New Samsung campaign reimagines iconic male statues as domestic gods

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Two of the world’s most famous male statues have been spectacularly reimagined as modern domestic demigods for a bold new Samsung campaign.

The figures, which are the focus of a bold, new COOH campaign feature near-identical versions of the original masterpieces bar a few unmissable, cheeky tweaks.

Michelangelo’s David has been recreated wearing briefs, with a shirt flung over his back, as he takes charge of the weekly wash while Rodin’s The Thinker poses, deep in contemplation at a washing machine.

Each statue took six-strong design team two months to create, working from multiple reference to recreate a faithful rendition of each sculpture in microscopic detail.

The reimagined statues of iconic male nudes give a humorous nod to revealing new Samsung research which found that 75% of men have little or no idea how to operate the domestic appliances they have at home.

Taylor Herring was tasked by Samsung with developing a stand-out campaign to showcase the brand’s commitment to creating quality, long-lasting home appliances, while shining a spotlight on its most evolved washing machine – QuickDrive.

The ‘Modern Masterpieces’ campaign will run across creative out of home, press, digital, mobile and social media. The creative, which was produced by St Mark’s Studios and directed by Taylor Herring will be showcased at launch via a full screen take-over at Piccadilly Circus in central London.

The modernised statues meanwhile are set to be installed at high footfall locations around the capital including Kings Cross, Russell Square and Battersea Park.

The original David, located in the Galleria dell’Accademia in Florence, took Michelangelo more than two years to build and weighs the equivalent of eighty men. Rodin’s bronze sculpture The Thinker, revered for its contemplative posture, resides at the Musee Rodin in Paris.

The new artworks are of course, open to interpretation – just as the original Thinker invites us to debate as to whether he is in either a contemplative or mourning pose, Samsung’s modernized male subject could be interpreted as being in a state of confusion, as he ponders which wash cycle to select.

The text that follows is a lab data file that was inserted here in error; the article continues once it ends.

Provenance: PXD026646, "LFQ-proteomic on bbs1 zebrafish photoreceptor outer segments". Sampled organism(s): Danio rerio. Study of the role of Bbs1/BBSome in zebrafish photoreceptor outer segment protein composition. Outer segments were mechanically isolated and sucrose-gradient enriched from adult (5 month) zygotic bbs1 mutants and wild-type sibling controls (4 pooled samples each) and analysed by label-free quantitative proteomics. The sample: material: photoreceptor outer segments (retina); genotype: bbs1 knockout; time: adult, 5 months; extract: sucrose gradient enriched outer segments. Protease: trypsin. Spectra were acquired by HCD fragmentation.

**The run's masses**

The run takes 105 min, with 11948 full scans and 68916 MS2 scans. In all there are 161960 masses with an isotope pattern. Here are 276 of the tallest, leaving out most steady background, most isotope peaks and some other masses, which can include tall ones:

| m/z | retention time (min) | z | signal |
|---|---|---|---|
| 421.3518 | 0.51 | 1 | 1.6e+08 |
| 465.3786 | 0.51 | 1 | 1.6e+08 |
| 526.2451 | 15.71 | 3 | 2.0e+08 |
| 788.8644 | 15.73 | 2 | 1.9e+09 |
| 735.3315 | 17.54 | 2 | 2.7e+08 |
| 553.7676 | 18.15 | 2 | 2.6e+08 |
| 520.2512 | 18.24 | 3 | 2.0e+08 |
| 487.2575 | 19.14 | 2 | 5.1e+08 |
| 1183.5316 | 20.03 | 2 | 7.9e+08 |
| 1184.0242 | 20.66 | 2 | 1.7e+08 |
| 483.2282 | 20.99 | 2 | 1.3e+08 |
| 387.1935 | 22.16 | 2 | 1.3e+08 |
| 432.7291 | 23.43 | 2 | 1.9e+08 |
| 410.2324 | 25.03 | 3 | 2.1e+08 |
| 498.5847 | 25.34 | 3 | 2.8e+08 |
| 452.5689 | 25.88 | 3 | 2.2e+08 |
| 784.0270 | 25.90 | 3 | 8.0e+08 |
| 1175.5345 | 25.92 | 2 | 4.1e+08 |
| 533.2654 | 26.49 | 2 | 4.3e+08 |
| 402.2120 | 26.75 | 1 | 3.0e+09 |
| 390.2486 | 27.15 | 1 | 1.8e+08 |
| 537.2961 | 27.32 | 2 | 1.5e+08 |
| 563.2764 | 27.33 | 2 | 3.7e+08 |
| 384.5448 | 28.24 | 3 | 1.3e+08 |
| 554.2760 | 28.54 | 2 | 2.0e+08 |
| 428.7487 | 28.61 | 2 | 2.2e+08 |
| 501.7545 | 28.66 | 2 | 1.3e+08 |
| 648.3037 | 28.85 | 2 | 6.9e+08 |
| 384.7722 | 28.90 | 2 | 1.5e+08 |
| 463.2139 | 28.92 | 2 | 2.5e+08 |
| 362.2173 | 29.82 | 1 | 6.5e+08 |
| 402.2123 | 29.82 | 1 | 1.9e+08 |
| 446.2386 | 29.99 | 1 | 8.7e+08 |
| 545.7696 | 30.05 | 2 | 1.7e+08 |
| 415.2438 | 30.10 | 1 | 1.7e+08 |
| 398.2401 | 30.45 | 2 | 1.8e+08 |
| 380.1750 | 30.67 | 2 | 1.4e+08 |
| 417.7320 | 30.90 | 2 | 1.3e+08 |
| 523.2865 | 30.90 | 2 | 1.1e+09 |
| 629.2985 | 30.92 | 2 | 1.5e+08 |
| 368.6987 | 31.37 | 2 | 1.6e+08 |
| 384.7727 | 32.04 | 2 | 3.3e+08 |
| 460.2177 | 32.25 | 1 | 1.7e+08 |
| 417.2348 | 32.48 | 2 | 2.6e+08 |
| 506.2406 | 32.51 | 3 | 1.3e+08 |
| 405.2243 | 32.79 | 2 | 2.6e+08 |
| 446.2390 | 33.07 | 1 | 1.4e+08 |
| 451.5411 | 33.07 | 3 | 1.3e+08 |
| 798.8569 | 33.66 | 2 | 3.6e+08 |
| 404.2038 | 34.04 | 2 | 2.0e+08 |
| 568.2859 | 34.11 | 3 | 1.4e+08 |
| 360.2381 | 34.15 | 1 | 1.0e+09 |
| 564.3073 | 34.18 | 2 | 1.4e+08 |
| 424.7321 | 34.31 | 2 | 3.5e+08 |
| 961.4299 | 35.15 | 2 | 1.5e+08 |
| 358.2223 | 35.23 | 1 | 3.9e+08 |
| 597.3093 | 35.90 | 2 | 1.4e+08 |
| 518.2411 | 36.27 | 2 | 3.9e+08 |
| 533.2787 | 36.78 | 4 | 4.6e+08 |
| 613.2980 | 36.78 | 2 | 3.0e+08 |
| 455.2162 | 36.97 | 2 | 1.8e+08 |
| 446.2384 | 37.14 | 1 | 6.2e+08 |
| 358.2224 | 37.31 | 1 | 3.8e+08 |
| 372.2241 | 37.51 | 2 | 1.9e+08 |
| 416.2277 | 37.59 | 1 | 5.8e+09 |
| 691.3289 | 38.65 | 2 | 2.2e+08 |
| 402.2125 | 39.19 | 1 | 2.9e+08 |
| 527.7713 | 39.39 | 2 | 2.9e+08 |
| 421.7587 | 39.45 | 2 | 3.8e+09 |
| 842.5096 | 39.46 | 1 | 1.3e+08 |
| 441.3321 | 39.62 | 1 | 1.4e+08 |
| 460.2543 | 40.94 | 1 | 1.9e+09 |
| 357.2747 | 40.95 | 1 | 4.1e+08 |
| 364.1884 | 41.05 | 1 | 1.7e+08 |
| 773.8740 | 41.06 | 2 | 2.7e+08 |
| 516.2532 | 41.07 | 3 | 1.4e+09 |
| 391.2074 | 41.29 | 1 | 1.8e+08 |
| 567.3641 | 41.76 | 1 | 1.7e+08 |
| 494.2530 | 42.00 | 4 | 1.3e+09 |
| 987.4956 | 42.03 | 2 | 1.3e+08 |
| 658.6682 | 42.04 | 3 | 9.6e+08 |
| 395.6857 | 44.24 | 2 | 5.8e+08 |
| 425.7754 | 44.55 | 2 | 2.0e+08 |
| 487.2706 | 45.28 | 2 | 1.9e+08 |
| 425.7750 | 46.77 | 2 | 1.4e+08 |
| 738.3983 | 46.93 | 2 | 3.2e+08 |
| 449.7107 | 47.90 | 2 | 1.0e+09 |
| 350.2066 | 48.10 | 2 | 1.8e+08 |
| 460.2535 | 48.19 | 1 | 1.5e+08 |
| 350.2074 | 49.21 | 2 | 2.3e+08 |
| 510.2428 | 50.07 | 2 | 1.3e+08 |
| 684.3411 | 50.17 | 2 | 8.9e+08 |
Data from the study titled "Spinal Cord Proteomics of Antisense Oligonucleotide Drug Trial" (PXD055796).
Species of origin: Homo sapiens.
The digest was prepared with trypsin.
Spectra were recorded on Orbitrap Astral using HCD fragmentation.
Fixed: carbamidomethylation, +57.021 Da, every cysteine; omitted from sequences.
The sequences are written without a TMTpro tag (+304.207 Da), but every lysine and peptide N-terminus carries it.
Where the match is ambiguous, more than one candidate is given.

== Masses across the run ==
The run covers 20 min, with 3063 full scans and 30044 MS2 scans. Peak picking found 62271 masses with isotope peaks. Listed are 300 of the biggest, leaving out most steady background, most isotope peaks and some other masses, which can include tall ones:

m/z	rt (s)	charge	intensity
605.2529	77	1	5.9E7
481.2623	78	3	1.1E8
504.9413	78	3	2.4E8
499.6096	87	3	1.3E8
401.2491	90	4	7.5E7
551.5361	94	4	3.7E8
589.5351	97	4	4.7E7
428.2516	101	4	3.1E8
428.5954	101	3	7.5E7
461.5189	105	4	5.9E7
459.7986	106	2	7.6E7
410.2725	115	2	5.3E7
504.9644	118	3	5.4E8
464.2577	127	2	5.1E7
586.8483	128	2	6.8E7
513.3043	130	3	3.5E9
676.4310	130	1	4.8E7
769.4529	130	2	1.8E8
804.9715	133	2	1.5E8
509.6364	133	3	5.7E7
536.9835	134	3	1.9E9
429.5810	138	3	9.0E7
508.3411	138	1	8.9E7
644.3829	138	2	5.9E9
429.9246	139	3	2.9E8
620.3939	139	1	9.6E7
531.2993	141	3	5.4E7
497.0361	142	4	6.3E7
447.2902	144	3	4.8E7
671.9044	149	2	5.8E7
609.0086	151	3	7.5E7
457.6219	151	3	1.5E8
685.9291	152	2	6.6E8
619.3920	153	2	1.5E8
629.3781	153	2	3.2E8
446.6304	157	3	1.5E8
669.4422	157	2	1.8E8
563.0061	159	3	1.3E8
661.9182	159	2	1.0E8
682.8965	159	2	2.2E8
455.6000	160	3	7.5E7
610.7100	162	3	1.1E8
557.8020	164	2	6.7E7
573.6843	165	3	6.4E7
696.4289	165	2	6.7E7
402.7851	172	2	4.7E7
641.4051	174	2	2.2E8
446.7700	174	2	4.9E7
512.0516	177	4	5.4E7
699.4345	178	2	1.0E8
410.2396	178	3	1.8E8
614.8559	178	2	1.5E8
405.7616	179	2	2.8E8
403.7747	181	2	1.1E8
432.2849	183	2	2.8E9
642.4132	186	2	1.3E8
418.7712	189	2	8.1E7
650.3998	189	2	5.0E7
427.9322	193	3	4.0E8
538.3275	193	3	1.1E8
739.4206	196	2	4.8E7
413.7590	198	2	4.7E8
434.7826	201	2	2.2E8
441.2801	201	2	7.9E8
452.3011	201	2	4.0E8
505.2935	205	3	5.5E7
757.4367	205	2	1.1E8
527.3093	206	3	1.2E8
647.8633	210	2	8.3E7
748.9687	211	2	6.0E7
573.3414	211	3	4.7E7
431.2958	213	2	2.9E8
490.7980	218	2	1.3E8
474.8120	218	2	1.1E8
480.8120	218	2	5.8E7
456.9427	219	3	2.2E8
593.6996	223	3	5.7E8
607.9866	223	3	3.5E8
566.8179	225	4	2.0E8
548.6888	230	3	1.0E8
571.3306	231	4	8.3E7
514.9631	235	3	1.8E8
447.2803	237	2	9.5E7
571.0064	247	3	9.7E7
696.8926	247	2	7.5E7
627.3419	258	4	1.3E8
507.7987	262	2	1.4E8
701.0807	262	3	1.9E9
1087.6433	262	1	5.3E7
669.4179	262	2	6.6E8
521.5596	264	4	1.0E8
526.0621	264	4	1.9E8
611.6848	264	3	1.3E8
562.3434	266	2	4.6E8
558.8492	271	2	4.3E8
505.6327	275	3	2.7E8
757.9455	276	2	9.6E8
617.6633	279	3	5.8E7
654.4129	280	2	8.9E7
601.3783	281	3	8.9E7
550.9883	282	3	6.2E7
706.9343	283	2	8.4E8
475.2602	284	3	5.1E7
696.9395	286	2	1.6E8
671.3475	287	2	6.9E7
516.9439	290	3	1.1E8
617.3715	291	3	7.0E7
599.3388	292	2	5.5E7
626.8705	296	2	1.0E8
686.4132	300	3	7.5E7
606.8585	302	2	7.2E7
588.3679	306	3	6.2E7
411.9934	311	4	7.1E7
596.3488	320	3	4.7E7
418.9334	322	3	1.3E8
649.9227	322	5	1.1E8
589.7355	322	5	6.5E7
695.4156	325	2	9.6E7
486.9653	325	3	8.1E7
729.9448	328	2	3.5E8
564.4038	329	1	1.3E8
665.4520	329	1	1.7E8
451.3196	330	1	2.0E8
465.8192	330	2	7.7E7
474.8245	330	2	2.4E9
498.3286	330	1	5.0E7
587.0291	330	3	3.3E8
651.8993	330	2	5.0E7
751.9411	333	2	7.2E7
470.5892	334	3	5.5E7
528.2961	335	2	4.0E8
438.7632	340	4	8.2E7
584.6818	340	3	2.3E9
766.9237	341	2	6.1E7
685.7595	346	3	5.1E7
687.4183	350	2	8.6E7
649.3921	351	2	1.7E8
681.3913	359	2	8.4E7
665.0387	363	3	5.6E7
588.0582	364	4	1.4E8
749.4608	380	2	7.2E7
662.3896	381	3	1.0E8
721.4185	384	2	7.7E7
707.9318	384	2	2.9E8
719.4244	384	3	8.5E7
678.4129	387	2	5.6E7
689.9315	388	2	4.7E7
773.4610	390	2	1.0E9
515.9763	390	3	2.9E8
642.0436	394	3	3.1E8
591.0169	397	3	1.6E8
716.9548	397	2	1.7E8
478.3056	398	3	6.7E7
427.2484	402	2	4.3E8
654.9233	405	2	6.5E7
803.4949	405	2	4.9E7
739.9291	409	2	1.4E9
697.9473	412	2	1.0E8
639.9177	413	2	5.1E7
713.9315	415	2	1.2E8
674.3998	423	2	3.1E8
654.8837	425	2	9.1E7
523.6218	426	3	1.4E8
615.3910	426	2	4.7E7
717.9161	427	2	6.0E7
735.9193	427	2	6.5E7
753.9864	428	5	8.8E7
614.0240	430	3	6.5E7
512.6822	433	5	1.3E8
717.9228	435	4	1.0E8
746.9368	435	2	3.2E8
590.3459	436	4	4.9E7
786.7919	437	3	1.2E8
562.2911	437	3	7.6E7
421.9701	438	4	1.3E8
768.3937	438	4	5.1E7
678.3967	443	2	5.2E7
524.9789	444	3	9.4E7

Samsung’s QuickDrive washing machine went through over 150 different tests (tested thousands of times over), before being released to market.

Ruth Storey, Head of Marketing for Home Appliances, Samsung Electronics UK & Ireland, said: “We have updated these classic sculptures in a playful bid to remind the public that our home appliances are masterpieces of modern design. Our Home Appliance products are tested thousands of times and come with at least a 5-year warranty, underpinning our confidence in delivering products that – like the iconic statues – are built to last.”

The new Samsung research provides a fresh take on gender differences when it comes to housework. It appears that men are suffering from ‘FODA’, a male condition involving a fear of domestic appliances.

Three quarters (75%) of men admitted to being clueless when it comes to using domestic appliances compared to just 39% of women, and over half of the men surveyed (51%) admitted to having put off a household task because they found the domestic appliance too confusing to use.

It appears that the washing machine instils the most fear in men, with 63% admitting to being completely stumped when trying to work out washing machine settings and laundry care symbols. In fact, when faced with the task of deciphering fabric care label symbols – such as ‘Do Not Tumble Dry’ and ‘Delicate Wet Clean’ – men scored worse than women on 9 out of 10 questions.

The statues of Domestic David and The Clean Thinker have been installed at central London locations including One New Change, Kings Cross, Russell Square and Battersea Park.

Domestic David is available to view at the following times/locations:

One New Change – 3-4 October

Battersea Park – 5-8 October

The Clean Thinker is available to view at the following times/locations:

Russell Square – 3-6 October

Kings Cross Station – 7-8 October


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